WASHINGTON - Two Israeli companies say they used a specialized 3-D printer to create an environment in which stem cells could grow into a specific tissue.
In the near future, the technology could be used for testing new drugs, but it also opens up the possibility of growing organ replacements.
In 2006, Japanese scientist Shinya Yamanaka and his team discovered that common human cells, such as skin cells, can be turned into stem cells, previously harvested from embryos.
With ethical concerns about using embryonic stem cells removed, many researchers around the world started experimenting with tissue regeneration.
The so-called induced pluripotent stem cells, or IPS cells, are now being used for replacing simpler tissues in the human body lost to disease or injury.
Human stem cells
The process is still slow, but Israeli 3-D printer manufacturer Nano Dimension, and Accellta, a company that produces IPS cells, now say they have tested a 3-D printer capable of fast production of human stem cells.
“I have to emphasize that what we have done so far is a proof of concept. We didn't grow a fully functional human tissue that is actually going to all kind of medical usages," Amit Dror, CEO of Nano Dimension, said.
"What we have proven [is] that we have the ability by combining the know-how and IP [intellectual property] of both companies to get to the right materials and basically being able to print very fast an array which resembles a tissue by using human stem cells," Dror said.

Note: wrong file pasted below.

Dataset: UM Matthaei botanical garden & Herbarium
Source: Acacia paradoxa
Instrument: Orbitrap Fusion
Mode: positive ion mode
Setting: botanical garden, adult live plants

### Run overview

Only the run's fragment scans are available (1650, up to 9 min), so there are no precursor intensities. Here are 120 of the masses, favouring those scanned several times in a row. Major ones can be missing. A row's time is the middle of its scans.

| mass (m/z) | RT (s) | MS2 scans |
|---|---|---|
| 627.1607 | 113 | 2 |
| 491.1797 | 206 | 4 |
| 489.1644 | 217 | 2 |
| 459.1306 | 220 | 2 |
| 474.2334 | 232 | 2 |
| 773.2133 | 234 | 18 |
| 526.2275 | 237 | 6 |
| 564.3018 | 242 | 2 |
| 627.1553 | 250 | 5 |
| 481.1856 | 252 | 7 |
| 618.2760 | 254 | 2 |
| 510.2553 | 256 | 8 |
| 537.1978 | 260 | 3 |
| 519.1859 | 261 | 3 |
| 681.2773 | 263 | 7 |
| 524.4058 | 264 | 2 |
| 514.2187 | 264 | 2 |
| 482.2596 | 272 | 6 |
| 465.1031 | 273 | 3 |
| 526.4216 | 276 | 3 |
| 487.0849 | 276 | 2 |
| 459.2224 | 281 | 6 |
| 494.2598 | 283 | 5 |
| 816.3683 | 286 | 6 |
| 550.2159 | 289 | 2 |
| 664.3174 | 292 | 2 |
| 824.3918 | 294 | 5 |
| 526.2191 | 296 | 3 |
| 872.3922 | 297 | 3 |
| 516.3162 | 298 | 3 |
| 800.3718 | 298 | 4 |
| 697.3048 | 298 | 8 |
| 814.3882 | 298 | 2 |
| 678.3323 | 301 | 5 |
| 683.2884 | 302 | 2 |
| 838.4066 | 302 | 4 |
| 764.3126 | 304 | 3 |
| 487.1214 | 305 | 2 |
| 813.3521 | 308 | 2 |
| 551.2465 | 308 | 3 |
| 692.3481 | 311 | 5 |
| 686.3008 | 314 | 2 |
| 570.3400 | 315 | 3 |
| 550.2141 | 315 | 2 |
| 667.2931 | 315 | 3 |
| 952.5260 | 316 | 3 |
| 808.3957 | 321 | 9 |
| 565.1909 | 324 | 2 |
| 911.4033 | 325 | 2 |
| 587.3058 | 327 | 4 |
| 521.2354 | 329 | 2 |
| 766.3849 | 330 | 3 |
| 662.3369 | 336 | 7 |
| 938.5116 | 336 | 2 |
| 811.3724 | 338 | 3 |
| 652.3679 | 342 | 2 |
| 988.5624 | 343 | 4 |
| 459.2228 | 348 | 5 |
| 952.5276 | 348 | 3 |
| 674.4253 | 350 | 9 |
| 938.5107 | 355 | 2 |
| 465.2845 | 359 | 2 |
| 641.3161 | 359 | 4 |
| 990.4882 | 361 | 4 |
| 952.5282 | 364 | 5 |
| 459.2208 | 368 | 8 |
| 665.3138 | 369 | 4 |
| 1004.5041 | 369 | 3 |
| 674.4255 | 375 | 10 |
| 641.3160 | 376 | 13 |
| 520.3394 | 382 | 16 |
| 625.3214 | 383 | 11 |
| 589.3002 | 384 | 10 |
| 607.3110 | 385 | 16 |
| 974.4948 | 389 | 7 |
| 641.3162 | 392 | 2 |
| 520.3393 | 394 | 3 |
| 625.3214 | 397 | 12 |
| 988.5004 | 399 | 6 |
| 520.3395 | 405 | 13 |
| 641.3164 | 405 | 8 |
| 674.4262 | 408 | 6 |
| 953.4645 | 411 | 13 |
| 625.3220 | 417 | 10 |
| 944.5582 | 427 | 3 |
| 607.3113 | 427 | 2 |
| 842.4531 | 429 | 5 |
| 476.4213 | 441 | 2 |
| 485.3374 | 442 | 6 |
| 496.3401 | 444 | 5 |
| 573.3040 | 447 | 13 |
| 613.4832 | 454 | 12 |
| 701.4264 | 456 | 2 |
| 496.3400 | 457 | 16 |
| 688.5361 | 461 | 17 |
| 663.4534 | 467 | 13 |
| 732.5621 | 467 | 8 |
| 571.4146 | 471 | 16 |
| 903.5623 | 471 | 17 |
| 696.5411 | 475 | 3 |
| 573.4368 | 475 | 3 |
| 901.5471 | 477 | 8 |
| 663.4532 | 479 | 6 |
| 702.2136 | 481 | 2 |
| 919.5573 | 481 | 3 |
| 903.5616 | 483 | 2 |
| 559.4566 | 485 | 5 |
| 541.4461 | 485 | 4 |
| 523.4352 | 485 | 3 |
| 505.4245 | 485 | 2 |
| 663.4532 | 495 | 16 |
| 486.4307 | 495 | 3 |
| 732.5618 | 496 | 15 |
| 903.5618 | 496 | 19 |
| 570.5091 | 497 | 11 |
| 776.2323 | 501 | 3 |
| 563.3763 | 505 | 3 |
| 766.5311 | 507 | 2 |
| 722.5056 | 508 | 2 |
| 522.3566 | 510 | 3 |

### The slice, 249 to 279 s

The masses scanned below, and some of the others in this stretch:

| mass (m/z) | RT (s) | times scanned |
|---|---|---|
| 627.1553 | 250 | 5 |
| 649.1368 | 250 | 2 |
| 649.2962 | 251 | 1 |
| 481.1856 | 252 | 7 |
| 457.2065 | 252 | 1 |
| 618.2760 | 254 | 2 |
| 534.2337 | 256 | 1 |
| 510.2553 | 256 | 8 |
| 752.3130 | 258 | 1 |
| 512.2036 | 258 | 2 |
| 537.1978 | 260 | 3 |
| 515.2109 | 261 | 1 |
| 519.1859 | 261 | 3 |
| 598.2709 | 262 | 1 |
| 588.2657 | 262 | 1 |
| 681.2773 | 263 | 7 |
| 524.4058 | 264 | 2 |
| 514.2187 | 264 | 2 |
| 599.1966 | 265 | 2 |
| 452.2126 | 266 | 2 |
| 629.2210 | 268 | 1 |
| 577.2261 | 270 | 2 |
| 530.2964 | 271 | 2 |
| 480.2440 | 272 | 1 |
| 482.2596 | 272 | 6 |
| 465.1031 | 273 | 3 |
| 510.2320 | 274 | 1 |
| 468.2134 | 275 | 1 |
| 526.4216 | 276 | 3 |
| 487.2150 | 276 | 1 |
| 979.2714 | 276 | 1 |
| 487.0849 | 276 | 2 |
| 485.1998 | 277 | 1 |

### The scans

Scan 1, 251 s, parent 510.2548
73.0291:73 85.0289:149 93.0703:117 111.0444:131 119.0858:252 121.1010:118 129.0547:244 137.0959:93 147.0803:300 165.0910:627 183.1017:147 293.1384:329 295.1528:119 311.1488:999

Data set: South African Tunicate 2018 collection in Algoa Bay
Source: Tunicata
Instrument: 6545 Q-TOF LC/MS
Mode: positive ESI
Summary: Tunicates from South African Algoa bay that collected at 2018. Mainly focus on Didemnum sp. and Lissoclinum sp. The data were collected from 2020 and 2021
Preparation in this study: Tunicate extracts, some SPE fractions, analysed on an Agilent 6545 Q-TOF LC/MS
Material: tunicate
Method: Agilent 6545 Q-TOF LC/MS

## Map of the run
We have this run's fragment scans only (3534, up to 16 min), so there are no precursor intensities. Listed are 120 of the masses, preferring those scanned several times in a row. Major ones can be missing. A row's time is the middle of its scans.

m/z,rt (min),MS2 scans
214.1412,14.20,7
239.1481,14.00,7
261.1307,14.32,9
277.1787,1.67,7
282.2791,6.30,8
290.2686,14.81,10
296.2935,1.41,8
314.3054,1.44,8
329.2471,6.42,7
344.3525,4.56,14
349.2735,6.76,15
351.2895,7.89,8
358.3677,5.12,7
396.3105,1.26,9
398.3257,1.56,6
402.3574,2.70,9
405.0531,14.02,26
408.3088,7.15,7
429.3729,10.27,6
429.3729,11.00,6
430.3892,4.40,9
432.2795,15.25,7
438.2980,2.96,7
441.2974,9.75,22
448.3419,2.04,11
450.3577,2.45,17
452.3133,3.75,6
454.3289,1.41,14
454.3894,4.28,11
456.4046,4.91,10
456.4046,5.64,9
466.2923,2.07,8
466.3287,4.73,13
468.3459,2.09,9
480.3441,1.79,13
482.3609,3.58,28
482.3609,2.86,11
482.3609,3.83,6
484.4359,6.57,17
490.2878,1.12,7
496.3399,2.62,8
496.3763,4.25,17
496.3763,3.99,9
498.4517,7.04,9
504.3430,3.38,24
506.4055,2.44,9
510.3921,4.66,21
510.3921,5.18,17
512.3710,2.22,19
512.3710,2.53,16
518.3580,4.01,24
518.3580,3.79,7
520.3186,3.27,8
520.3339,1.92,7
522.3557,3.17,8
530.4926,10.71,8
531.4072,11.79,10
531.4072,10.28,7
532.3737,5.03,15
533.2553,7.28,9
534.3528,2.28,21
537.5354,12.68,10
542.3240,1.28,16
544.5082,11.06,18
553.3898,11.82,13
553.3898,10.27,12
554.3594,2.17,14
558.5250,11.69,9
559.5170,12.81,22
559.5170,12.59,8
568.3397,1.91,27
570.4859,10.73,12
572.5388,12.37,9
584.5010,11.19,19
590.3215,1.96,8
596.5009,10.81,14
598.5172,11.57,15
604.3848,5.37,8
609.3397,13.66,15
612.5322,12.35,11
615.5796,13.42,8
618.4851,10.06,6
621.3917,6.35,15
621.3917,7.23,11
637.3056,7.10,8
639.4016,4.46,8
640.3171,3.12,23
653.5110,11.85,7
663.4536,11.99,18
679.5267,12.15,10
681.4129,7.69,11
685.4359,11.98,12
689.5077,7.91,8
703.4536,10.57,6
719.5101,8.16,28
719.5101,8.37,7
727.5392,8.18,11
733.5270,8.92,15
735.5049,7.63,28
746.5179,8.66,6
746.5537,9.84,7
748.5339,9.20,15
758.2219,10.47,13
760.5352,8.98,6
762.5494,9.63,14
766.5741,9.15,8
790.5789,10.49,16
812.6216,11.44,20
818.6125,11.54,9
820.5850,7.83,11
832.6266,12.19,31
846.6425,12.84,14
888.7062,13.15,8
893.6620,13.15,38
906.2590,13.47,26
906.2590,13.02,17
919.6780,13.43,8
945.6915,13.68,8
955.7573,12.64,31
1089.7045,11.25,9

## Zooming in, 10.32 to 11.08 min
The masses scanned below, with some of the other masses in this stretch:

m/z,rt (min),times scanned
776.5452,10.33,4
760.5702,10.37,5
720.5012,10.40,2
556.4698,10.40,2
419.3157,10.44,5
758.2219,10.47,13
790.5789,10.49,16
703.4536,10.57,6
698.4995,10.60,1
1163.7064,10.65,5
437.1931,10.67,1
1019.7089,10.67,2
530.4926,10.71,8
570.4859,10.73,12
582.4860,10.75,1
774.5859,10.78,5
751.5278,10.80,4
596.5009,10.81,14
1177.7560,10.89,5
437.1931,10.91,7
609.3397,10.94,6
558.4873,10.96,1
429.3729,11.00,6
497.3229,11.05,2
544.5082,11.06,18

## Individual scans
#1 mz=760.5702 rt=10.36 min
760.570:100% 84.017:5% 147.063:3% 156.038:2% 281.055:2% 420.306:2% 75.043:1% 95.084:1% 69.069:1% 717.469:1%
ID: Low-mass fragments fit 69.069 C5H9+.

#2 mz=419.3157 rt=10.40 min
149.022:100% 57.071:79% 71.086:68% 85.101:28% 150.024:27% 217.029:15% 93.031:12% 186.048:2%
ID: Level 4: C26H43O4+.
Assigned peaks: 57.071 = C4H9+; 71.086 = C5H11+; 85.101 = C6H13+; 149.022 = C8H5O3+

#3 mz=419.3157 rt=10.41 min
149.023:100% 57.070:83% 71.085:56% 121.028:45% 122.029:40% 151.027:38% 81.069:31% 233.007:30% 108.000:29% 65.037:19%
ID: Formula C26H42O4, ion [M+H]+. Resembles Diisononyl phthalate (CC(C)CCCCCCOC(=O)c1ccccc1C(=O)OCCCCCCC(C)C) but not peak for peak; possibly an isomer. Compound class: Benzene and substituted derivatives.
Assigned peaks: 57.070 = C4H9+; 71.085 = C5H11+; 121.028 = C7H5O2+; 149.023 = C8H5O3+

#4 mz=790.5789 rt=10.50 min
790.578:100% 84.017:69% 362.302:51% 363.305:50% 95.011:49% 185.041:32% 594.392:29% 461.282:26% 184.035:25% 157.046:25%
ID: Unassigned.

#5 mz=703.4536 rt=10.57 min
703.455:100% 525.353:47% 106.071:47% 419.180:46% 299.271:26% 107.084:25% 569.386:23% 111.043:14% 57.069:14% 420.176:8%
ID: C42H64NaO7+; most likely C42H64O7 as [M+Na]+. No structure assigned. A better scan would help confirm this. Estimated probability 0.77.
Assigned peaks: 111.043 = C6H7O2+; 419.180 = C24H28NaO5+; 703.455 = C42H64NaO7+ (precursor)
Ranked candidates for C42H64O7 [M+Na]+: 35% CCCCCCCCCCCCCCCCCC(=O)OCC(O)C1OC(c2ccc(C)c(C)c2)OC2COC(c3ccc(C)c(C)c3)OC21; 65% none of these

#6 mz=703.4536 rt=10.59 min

He said special ink containing living stem cells, combined with other substances that stabilize the environment and support their growth, can be printed very quickly.
Another advantage of 3-D printing over manual preparation of substrate for growth of stem cells is the ability to precisely control the ingredients and sequence of their layering.
“It's not good enough just to mix the different components," Dror said. "You want to set them in a way that resembles a human body, because it's not that every layer of tissue within any organ, or skin, or any part of the body has just a mixture of cells. They are located in different concentrations in different places.
"It could be that you have a few cells of one type in one spot and then next to it some different types of cells. The ability to accurately place in the right position the type of cells give them advantage in order to generate a tissue that really resembles the human body," he added.
William Wagner, director of the University of Pittsburgh’s McGowan Institute for Regenerative Medicine, said printing stem cells in a certain shape is relatively easy, but turning them into functional tissue is going to be a challenge.
However, Wagner said printing a representative slice that behaves like a certain tissue can be very useful.
“Let's say you're looking at a drug that would fix liver disease that causes the liver to not be able to automatically degrade some substance," he said. "Now you have the ability to do a thousand experiments in parallel, with liver tissue, with your drug, assessing the effectiveness of it.”
Wagner said regeneration of complicated human tissues, such as full organs, is still a long way off, so the most likely successes for tissue printing are going to be simpler tissues like skin or muscle, or maybe even as complicated as intestinal wall.